2016: An expensive year for employers

The government’s new national minimum wage rules look to set back employers over £1 billion in the year to come. The new £7.20 minimum wage, agreed by George Osborne, will start as of April 2016.


This change looks to affect around 1.7 million UK workers, totalling over £650 million of wages to be paid by private employers.


This increase in the national minimum wage has also forced employers to raise wages for those working over the NMW to create wage differentials between employees. This helps to sustain the hierarchy and offer the opportunity for a pay rise or promotion. This increase has been called the “wage spillover” costs and will create a further expense for employers. Research by the RPC suggest that this cost will total around £230 million.


These new government changes are eligible for employees over the age of 25 in which their employer must pay them at least £7.20 per hour. George Osborne aims that this hourly rate will eventually increase to £9 by 2020. So the costs for private companies is likely to keep increasing.


As with an governmental change, there has been a fair share of criticism. Large UK employers argued that this increase could lead to their stores closing down. Alongside this, research from 1000 employers shows that 15% of companies would have to make redundancies to cope with the NMW increase (Resolution Foundation). Many economists have suggested that substantial increases, even if pursued over a few years, would need to be made incrementally and with a great deal of caution if they were to be effective.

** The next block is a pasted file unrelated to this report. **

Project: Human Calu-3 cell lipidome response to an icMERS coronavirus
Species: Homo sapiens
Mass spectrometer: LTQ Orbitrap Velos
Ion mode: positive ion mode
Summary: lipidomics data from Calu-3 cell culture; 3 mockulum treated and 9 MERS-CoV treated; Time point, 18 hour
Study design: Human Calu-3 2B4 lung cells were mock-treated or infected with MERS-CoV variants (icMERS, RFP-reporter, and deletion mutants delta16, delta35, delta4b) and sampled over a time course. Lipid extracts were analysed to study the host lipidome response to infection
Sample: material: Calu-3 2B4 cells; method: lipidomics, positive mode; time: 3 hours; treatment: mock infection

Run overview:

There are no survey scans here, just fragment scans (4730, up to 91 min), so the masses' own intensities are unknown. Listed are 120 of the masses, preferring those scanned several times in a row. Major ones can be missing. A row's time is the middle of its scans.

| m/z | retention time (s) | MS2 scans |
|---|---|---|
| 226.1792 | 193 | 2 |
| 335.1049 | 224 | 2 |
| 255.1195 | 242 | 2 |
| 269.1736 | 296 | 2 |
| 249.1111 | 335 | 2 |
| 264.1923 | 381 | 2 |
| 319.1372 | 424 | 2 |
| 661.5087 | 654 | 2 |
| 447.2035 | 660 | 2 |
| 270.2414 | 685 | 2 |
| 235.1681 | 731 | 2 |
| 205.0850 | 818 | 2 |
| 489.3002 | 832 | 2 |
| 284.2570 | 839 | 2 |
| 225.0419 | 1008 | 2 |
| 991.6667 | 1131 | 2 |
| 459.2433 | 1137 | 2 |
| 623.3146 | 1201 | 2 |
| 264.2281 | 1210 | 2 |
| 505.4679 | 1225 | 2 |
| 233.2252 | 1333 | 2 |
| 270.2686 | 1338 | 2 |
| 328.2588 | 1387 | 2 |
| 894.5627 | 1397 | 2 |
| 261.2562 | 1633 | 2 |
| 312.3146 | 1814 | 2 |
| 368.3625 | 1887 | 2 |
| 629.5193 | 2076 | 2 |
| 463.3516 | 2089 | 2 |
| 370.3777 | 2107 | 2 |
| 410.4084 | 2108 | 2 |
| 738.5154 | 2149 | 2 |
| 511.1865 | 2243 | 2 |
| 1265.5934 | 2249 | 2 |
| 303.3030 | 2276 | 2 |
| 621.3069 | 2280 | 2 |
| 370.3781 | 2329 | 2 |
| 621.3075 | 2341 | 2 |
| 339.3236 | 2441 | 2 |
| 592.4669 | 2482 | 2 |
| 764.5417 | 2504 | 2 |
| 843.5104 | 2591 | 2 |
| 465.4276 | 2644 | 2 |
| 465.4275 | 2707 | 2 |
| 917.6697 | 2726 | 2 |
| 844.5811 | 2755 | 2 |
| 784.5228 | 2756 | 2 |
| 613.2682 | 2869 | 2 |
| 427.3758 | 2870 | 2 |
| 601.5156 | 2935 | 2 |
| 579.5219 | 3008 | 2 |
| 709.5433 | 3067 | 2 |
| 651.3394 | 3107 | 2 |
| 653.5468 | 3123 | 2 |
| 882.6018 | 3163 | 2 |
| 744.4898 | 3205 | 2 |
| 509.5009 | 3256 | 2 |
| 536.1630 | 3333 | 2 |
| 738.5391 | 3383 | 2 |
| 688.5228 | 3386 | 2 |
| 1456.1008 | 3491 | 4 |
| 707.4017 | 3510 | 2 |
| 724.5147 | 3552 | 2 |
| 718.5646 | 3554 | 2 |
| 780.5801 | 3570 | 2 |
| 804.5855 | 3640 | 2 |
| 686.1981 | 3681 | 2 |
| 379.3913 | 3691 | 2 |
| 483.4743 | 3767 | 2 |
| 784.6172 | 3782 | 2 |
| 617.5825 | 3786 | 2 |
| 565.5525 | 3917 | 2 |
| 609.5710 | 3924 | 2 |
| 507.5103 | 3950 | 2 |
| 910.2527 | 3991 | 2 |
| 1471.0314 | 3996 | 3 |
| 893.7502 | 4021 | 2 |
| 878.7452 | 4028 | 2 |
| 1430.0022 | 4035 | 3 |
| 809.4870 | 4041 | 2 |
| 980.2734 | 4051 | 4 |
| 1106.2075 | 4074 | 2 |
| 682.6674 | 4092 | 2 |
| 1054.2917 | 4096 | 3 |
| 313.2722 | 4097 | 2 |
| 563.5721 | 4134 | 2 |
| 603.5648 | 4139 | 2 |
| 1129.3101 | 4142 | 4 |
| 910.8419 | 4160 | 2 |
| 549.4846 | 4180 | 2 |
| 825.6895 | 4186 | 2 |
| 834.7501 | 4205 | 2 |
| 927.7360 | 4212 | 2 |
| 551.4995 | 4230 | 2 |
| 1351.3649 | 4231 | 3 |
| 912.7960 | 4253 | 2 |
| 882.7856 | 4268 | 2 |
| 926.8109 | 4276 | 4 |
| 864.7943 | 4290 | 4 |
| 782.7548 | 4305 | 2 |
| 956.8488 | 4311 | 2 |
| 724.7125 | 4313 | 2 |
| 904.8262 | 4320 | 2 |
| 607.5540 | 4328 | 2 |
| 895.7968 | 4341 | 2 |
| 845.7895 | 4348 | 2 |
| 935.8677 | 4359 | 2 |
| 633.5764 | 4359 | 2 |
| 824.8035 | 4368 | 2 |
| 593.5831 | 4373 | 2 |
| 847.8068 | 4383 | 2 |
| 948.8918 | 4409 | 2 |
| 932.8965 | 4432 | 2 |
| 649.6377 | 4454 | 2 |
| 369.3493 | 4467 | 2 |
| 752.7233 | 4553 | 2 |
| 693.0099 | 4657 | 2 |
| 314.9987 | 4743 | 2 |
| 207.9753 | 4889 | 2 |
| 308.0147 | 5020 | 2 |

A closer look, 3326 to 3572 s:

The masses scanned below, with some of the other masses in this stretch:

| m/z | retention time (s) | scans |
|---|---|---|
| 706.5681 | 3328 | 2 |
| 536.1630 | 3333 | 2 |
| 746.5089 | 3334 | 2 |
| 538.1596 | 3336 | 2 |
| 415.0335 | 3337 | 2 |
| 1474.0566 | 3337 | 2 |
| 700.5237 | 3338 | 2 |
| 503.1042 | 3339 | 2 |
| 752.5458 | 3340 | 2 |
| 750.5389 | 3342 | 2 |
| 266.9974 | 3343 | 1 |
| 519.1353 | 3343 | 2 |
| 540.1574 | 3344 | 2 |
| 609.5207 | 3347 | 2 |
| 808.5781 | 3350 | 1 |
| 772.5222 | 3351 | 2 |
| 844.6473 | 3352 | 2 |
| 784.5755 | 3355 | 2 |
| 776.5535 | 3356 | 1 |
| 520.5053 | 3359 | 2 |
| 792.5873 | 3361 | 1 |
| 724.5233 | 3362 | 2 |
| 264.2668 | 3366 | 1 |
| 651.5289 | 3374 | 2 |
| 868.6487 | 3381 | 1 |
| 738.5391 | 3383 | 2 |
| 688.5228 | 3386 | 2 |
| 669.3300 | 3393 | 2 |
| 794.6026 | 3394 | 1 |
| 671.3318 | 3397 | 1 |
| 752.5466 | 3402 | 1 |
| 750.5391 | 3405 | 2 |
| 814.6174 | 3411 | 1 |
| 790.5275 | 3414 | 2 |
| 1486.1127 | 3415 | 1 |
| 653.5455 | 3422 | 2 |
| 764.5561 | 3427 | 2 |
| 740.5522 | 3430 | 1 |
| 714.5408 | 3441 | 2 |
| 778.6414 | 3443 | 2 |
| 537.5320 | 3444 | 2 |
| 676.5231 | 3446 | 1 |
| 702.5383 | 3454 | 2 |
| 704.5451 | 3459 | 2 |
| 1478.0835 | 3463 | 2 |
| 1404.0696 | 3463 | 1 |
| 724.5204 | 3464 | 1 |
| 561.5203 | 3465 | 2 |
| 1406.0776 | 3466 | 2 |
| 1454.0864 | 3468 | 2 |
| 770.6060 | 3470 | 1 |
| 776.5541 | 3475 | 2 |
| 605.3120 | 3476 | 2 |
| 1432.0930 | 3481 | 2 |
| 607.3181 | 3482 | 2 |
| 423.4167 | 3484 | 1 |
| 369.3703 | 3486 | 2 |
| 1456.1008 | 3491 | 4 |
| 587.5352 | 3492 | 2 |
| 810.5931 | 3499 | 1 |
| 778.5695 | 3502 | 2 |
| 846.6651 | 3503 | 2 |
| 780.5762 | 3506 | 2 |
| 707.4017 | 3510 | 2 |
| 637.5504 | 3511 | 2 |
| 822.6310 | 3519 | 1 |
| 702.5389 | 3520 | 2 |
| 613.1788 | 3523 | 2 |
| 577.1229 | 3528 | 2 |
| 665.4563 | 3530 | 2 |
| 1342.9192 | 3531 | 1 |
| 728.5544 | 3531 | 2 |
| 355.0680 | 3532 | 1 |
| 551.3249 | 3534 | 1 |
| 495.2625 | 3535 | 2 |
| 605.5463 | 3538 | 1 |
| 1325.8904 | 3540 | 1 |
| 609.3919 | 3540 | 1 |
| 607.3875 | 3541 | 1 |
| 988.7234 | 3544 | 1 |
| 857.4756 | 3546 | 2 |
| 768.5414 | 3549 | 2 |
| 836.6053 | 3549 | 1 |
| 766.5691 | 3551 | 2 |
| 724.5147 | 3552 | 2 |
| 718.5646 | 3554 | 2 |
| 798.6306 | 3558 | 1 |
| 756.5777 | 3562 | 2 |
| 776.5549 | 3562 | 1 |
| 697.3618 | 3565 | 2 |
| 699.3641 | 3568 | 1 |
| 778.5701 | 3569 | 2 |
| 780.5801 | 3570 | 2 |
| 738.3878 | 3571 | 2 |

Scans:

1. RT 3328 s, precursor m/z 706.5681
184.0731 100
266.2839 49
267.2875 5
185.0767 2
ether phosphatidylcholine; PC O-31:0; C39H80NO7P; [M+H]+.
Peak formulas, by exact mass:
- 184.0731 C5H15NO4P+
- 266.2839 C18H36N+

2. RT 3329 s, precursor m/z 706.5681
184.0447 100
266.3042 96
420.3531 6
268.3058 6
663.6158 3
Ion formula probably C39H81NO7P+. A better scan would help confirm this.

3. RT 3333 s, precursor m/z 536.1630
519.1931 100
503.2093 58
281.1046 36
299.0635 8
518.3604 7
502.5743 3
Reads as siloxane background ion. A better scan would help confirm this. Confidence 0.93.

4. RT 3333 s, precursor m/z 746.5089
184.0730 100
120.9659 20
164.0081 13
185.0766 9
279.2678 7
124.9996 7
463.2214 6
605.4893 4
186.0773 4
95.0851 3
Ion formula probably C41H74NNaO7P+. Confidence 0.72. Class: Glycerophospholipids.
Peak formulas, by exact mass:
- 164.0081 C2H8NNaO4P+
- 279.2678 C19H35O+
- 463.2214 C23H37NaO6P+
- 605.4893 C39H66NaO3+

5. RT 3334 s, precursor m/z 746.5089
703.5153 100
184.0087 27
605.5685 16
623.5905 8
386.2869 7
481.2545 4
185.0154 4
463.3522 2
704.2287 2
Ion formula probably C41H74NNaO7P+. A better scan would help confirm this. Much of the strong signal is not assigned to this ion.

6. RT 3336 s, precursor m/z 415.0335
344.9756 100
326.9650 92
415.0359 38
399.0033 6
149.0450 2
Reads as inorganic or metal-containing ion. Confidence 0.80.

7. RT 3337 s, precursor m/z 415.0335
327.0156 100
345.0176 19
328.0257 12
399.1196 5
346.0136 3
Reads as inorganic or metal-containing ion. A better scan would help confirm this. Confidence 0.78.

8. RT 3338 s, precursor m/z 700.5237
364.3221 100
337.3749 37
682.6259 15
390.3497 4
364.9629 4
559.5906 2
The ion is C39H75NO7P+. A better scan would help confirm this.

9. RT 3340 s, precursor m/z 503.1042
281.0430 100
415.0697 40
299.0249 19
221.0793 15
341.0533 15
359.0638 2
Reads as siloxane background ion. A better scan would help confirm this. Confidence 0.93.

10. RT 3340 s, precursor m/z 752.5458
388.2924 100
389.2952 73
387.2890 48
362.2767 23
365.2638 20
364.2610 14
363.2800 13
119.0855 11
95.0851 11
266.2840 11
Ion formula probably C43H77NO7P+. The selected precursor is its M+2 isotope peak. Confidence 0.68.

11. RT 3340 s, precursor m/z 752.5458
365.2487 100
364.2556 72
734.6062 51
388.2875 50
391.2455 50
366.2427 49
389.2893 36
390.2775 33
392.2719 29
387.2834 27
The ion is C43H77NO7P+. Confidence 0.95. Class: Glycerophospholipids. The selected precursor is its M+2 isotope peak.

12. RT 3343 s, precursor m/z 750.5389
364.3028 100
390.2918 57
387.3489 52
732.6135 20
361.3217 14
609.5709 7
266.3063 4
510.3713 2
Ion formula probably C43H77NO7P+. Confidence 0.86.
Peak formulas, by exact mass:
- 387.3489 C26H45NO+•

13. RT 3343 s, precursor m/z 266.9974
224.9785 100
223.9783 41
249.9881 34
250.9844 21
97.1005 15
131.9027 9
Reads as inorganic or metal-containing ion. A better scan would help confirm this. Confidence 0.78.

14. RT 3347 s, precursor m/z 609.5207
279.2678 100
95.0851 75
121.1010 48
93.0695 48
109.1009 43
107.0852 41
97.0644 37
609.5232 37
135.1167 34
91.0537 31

Overall, the consensus from the majority of UK employers seems to be positive and they are supportive of the new wage changes. A recent study has shown that 93% of companies think this increase in national minimum wage is a “good idea”.

In addition to this the government has also been criticised for not planning far enough into the future when it comes to calculating the national minimum wage. They have only set plans for the first year and have not calculated what the yearly increases could amount to by 2020.